Insurance companies would be forbidden to bar individuals who are already sick or inclined to become so, and Medicare and Medicaid would expand to bolster coverage of many Americans under a handful of proposals under consideration by the Senate Finance Committee, which were released Monday.
Committee members also sketched three possible designs for a government-sponsored health plan even though Republicans and the insurance lobby are steadfast against such a plan.
Under the proposals, individuals and families would be allowed to keep their current coverage if they choose, with health insurance plans expected to compete for their business.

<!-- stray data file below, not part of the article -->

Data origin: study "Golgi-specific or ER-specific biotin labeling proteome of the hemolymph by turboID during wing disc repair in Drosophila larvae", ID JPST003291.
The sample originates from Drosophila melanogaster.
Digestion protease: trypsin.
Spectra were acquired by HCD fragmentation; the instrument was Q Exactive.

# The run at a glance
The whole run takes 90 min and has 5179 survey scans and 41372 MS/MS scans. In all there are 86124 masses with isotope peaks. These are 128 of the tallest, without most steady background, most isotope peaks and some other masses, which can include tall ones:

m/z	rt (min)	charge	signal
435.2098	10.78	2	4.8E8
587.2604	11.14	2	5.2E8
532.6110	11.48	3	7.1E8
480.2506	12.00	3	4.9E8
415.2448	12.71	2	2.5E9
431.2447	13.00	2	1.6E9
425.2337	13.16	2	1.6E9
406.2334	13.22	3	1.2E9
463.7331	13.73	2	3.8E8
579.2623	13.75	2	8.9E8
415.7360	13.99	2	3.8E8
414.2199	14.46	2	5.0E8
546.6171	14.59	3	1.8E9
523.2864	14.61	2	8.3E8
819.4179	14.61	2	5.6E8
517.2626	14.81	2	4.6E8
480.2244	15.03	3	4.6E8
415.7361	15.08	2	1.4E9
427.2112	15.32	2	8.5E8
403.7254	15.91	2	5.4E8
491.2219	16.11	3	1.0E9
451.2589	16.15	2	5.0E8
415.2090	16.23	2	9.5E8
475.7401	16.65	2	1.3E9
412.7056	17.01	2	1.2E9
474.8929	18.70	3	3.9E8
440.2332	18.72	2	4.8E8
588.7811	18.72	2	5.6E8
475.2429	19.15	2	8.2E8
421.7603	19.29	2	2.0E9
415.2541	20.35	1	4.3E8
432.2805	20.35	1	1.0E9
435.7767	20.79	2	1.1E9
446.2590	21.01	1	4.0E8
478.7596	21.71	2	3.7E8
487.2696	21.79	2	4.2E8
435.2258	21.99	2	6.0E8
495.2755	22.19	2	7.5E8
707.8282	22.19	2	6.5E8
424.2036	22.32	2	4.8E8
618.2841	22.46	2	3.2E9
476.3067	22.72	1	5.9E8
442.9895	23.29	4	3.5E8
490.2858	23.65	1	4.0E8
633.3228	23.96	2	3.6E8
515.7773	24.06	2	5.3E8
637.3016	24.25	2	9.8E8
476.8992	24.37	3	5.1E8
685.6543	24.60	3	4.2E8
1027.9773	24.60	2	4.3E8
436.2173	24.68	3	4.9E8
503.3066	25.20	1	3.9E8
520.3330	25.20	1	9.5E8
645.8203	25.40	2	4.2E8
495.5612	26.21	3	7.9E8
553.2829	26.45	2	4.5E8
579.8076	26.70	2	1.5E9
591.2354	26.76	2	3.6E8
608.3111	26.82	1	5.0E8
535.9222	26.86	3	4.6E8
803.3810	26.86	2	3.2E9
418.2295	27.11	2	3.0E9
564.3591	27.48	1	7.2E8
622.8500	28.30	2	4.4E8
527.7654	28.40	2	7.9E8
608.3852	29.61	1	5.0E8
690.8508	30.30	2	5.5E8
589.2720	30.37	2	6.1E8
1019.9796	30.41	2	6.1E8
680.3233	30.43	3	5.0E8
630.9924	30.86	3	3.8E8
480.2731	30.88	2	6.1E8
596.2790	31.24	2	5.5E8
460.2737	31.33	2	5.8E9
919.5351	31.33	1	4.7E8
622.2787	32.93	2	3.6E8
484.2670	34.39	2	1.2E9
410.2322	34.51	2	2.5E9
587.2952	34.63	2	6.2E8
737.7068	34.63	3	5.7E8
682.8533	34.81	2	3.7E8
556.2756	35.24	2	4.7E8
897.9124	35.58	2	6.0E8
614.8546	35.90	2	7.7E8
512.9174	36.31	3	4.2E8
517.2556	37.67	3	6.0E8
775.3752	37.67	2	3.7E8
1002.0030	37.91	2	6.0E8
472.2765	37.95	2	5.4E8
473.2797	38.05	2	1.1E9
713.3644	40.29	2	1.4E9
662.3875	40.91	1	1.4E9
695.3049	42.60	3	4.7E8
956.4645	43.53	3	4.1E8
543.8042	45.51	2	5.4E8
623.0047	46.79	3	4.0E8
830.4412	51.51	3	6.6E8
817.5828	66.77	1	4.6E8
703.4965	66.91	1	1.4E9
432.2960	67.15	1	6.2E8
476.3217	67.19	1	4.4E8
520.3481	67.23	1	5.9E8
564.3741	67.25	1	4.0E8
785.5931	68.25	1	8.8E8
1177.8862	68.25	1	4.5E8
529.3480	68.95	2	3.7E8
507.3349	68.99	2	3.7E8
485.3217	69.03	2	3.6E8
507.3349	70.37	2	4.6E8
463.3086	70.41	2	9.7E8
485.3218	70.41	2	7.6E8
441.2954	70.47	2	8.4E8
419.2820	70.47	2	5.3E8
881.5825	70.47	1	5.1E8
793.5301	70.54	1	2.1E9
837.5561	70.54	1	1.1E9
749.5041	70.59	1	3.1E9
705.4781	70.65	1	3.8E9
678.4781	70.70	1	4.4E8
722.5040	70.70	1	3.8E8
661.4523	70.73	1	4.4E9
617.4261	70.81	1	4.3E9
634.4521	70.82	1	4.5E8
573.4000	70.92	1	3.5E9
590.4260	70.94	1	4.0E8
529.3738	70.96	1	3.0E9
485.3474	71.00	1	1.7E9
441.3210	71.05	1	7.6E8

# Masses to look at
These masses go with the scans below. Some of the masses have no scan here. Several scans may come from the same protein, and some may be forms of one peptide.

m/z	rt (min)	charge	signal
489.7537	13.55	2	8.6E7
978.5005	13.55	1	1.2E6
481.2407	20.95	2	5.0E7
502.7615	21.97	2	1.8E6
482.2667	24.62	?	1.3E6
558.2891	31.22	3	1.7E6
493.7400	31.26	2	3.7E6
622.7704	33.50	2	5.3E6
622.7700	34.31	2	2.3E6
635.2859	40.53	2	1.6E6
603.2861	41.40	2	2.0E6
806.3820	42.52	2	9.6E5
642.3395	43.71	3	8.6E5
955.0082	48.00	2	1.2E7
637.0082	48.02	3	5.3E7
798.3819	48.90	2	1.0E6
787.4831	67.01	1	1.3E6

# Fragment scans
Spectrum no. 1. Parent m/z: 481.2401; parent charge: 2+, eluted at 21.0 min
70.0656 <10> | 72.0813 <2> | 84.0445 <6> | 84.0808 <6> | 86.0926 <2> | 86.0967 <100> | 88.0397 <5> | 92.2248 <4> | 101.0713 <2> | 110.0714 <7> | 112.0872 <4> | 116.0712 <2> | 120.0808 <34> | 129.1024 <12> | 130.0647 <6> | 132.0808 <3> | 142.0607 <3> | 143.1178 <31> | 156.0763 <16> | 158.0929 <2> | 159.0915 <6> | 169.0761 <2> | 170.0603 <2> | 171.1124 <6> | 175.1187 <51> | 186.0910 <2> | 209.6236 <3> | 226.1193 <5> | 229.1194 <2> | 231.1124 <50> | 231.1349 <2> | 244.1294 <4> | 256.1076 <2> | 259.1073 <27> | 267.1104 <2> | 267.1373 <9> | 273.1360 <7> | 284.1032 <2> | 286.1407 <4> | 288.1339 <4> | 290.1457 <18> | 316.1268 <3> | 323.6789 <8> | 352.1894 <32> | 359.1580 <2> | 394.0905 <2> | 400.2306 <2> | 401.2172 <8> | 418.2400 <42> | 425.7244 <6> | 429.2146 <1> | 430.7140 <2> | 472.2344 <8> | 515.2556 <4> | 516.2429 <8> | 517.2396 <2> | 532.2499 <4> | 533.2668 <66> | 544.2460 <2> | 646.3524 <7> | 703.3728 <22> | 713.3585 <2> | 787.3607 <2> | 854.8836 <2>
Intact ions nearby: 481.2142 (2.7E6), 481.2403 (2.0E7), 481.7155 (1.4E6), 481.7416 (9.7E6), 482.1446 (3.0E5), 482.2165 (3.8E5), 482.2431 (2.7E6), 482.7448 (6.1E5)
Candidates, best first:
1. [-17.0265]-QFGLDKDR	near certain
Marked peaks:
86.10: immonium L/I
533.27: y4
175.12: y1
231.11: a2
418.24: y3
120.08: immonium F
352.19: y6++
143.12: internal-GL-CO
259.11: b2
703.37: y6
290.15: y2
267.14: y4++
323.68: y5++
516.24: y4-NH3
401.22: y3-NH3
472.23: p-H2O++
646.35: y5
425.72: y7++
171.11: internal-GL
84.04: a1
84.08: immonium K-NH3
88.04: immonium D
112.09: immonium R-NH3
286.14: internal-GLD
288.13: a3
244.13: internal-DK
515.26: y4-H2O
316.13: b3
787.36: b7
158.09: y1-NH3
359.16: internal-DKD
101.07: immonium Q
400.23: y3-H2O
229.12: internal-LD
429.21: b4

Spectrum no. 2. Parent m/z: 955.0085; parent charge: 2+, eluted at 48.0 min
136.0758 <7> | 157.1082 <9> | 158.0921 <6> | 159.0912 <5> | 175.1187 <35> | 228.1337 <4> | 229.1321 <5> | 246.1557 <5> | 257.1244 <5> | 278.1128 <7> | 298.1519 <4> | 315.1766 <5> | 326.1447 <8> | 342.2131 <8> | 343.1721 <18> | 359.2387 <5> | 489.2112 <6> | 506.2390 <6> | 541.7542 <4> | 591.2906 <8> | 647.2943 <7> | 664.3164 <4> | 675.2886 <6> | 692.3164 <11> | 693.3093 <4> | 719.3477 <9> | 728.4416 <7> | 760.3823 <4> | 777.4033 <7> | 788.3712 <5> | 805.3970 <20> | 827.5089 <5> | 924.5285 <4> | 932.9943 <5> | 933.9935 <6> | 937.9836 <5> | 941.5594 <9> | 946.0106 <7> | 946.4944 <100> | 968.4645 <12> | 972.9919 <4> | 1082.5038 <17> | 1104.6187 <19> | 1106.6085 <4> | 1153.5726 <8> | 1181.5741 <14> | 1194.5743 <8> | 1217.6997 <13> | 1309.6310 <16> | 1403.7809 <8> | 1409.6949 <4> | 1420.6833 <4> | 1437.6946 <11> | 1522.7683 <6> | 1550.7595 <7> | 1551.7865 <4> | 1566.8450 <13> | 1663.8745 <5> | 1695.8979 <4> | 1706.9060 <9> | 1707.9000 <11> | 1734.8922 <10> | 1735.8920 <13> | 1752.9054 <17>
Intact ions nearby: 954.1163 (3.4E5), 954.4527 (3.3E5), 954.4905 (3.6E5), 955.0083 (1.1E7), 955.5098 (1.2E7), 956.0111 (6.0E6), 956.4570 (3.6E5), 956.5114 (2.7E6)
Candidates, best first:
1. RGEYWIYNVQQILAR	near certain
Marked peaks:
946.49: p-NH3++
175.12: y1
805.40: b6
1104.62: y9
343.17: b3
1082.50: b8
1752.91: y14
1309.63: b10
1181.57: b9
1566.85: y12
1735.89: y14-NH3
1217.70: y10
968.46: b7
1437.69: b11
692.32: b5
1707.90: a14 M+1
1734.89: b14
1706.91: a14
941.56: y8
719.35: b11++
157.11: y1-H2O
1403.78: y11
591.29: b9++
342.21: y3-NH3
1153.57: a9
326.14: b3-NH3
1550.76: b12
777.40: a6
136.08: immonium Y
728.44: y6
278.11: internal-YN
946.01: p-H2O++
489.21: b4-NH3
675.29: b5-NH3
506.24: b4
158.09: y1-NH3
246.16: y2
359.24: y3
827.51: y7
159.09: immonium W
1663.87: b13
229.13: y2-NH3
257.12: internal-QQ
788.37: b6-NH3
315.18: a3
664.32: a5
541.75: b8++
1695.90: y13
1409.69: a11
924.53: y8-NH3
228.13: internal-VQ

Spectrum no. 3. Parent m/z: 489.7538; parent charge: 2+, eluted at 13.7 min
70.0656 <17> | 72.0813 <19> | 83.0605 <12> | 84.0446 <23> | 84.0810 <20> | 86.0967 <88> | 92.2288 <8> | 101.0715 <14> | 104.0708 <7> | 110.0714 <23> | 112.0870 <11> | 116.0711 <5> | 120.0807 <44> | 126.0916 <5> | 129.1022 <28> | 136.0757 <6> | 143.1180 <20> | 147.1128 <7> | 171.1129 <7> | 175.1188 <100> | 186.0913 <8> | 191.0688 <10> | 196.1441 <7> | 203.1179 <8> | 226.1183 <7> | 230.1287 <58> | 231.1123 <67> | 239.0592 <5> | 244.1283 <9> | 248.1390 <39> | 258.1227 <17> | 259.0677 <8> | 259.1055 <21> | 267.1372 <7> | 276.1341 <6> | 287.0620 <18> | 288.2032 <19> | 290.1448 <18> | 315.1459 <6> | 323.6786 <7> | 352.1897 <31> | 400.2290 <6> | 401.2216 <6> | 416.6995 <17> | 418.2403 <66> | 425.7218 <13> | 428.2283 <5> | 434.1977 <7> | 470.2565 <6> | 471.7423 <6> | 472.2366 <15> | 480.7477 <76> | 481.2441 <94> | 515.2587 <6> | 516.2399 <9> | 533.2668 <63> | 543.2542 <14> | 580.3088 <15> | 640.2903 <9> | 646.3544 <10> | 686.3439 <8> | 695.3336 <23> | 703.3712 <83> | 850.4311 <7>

One option includes a Medicare-like plan that would be run through HHS. Under such a structure, the government would set payment rates and Medicare providers would participate. Another option would have such plans run by so-called third-party administrators, or TPAs, which would establish provider networks and negotiate payments.
The third alternative would be a public health insurance option run by states if they choose, the committee report states.
Expanding healthcare coverage is not just a moral imperative, its an economic necessity, committee Chairman Max Baucus (D-Mont.) said in a written statement. The committee will meet May 14 to go over the options.
The policy options would also require that almost all individuals carry some level of coverage and employers would be required to offer insurance to full-time employees.